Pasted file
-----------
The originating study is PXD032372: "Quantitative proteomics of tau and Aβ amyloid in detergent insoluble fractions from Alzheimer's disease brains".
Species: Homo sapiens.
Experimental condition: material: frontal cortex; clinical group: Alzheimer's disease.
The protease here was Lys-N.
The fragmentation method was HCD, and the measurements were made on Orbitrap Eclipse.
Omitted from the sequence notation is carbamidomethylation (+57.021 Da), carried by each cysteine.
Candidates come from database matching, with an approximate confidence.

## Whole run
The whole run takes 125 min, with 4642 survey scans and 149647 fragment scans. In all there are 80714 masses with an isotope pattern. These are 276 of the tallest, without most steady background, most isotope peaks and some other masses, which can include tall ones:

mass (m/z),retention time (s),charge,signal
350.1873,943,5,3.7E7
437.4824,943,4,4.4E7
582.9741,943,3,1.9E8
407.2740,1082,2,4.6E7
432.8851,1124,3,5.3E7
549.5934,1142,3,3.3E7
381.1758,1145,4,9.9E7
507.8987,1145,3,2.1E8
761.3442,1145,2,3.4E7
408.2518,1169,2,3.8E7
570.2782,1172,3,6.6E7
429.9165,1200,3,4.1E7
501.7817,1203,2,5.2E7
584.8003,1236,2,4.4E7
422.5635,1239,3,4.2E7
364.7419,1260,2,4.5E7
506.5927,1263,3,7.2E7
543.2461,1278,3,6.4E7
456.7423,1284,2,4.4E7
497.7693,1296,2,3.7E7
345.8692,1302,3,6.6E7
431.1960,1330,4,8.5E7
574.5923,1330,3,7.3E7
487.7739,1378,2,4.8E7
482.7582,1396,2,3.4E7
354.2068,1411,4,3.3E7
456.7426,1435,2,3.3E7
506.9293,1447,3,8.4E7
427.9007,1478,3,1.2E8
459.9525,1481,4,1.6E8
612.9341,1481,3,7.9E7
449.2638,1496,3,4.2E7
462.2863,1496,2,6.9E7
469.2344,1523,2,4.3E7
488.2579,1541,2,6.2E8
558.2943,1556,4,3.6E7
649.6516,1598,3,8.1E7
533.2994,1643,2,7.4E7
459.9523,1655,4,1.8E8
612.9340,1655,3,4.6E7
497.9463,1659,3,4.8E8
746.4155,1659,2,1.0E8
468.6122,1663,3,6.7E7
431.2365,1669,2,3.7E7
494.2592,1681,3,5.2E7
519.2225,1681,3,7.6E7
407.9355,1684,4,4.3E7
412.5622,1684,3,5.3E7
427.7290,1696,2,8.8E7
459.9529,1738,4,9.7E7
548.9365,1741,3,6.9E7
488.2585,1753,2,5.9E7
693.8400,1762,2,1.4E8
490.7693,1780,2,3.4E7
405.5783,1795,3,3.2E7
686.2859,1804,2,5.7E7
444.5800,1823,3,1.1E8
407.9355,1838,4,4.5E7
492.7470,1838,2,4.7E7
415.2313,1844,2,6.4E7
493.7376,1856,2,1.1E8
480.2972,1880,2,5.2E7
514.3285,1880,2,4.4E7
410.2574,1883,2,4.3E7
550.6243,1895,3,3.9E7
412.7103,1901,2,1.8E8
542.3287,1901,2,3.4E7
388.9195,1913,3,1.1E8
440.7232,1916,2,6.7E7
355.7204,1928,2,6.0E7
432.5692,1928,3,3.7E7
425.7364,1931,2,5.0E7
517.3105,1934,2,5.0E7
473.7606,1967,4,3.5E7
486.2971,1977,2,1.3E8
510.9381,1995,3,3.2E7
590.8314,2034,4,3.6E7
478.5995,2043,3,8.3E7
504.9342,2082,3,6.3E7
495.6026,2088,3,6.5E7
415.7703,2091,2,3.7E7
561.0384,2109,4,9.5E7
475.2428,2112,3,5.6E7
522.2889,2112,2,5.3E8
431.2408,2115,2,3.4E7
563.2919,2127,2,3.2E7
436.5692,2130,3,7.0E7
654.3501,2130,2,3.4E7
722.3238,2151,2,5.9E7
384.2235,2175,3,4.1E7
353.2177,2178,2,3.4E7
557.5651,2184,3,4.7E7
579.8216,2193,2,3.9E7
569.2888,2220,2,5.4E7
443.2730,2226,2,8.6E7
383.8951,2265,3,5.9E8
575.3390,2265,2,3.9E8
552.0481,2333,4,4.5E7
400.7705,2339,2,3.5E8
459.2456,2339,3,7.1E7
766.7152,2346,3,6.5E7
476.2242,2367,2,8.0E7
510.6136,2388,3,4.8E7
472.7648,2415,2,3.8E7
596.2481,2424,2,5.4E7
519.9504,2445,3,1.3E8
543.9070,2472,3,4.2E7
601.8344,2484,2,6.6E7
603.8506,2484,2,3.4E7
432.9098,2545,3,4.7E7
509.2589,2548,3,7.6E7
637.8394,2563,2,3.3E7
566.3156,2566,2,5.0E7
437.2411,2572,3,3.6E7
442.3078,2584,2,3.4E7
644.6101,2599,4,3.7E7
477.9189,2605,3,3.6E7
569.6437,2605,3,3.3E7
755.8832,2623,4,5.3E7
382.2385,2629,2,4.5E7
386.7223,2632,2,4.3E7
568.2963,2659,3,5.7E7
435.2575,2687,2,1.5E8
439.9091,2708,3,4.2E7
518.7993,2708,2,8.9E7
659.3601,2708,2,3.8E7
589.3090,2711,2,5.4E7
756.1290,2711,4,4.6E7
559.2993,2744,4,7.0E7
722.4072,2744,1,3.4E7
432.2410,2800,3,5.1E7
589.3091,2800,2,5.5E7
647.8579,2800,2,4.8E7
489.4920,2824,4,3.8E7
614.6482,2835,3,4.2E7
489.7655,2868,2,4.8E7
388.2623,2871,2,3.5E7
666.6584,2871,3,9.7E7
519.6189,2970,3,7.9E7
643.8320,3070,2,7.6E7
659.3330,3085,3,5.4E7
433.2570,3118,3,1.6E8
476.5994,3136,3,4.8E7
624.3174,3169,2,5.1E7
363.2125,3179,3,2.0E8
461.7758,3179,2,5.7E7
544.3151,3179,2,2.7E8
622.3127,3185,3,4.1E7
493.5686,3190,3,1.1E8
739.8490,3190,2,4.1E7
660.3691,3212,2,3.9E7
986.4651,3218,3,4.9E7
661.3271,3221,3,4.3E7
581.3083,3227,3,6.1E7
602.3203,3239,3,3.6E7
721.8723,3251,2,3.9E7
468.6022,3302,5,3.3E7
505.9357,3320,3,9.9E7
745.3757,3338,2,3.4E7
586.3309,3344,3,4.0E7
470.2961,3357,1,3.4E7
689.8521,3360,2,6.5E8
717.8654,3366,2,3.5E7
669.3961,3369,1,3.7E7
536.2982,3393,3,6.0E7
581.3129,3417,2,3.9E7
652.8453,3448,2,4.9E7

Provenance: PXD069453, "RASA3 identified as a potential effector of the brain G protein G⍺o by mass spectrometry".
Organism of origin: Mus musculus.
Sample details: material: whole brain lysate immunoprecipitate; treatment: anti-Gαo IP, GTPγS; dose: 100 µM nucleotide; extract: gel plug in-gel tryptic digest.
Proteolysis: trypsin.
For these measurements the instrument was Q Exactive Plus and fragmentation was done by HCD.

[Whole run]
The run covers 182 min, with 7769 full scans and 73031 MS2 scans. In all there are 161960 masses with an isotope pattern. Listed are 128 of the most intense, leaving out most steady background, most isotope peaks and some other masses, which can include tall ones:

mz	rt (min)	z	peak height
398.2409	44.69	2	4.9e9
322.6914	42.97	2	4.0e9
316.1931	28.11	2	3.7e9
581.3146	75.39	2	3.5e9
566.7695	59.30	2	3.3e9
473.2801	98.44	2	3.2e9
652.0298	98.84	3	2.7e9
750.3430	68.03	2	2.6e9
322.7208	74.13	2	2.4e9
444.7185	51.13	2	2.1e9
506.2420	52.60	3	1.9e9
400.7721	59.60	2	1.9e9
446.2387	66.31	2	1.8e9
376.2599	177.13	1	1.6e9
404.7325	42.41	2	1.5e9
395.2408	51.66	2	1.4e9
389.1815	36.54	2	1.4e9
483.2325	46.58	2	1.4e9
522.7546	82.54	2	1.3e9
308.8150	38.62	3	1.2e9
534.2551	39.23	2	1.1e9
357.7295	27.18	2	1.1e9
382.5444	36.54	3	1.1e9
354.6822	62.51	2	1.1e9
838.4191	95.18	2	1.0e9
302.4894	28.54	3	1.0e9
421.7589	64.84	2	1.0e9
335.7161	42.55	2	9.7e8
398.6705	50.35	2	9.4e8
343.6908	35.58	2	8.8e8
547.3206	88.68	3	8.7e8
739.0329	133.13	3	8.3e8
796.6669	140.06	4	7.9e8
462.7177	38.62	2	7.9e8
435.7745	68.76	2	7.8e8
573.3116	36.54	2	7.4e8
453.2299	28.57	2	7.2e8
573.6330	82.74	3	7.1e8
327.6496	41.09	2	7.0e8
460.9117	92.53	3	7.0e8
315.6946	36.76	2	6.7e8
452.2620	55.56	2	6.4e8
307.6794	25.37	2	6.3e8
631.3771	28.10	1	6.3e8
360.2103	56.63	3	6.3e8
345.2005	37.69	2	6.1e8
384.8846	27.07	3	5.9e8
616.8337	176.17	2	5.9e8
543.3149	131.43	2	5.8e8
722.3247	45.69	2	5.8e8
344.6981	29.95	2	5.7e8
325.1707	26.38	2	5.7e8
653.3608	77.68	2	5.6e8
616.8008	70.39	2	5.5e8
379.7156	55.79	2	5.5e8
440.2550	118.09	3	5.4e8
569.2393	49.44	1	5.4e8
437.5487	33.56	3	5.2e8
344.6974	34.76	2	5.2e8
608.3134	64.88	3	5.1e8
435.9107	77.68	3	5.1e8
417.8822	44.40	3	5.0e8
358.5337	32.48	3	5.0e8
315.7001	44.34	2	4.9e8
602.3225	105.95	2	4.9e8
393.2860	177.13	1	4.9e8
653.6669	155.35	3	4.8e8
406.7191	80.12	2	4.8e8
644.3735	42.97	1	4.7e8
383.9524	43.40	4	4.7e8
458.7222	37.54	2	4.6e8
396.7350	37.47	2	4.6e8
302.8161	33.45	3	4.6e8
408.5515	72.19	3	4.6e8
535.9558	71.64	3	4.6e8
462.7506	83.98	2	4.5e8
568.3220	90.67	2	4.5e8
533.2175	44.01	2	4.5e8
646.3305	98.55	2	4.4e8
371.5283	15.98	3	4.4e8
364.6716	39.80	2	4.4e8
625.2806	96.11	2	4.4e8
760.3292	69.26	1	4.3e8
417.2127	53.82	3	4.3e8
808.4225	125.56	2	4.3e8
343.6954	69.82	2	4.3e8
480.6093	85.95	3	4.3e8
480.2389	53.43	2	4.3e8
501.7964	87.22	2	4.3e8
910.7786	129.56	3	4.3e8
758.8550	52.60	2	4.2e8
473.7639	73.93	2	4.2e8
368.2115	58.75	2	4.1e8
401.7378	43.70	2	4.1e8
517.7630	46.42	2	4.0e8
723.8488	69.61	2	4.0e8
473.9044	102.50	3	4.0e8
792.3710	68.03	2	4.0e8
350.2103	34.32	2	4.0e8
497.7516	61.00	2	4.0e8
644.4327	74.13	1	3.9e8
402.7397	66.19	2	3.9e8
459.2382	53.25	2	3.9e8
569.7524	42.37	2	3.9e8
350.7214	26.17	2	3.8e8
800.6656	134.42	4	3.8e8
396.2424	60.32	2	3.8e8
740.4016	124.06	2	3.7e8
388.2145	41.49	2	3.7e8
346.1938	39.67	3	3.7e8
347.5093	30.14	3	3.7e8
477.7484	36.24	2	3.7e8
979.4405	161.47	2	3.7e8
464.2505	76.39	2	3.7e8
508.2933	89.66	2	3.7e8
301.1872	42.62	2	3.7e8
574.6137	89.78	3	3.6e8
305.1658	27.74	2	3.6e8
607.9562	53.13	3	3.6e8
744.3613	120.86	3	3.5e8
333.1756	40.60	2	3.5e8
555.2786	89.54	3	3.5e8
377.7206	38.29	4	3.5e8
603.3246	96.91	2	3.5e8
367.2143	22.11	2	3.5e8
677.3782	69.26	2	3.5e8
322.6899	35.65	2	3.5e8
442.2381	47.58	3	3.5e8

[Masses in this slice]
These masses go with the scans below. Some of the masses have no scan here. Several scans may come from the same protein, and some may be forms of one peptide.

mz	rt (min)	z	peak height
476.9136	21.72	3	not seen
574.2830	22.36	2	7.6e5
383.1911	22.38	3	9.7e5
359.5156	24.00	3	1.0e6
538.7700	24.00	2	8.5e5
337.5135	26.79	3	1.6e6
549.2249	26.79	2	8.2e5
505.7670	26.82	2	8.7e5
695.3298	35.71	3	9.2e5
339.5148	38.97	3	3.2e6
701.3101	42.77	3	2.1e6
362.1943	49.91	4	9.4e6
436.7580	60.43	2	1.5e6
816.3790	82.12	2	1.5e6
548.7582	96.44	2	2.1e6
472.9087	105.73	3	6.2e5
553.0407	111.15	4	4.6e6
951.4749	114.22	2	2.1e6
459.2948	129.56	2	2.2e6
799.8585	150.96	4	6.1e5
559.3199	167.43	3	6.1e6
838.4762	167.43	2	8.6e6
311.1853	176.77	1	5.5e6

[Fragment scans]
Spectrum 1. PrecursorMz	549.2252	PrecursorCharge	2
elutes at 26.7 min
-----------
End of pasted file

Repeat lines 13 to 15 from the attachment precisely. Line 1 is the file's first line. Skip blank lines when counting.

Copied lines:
582.9741,943,3,1.9E8
407.2740,1082,2,4.6E7
432.8851,1124,3,5.3E7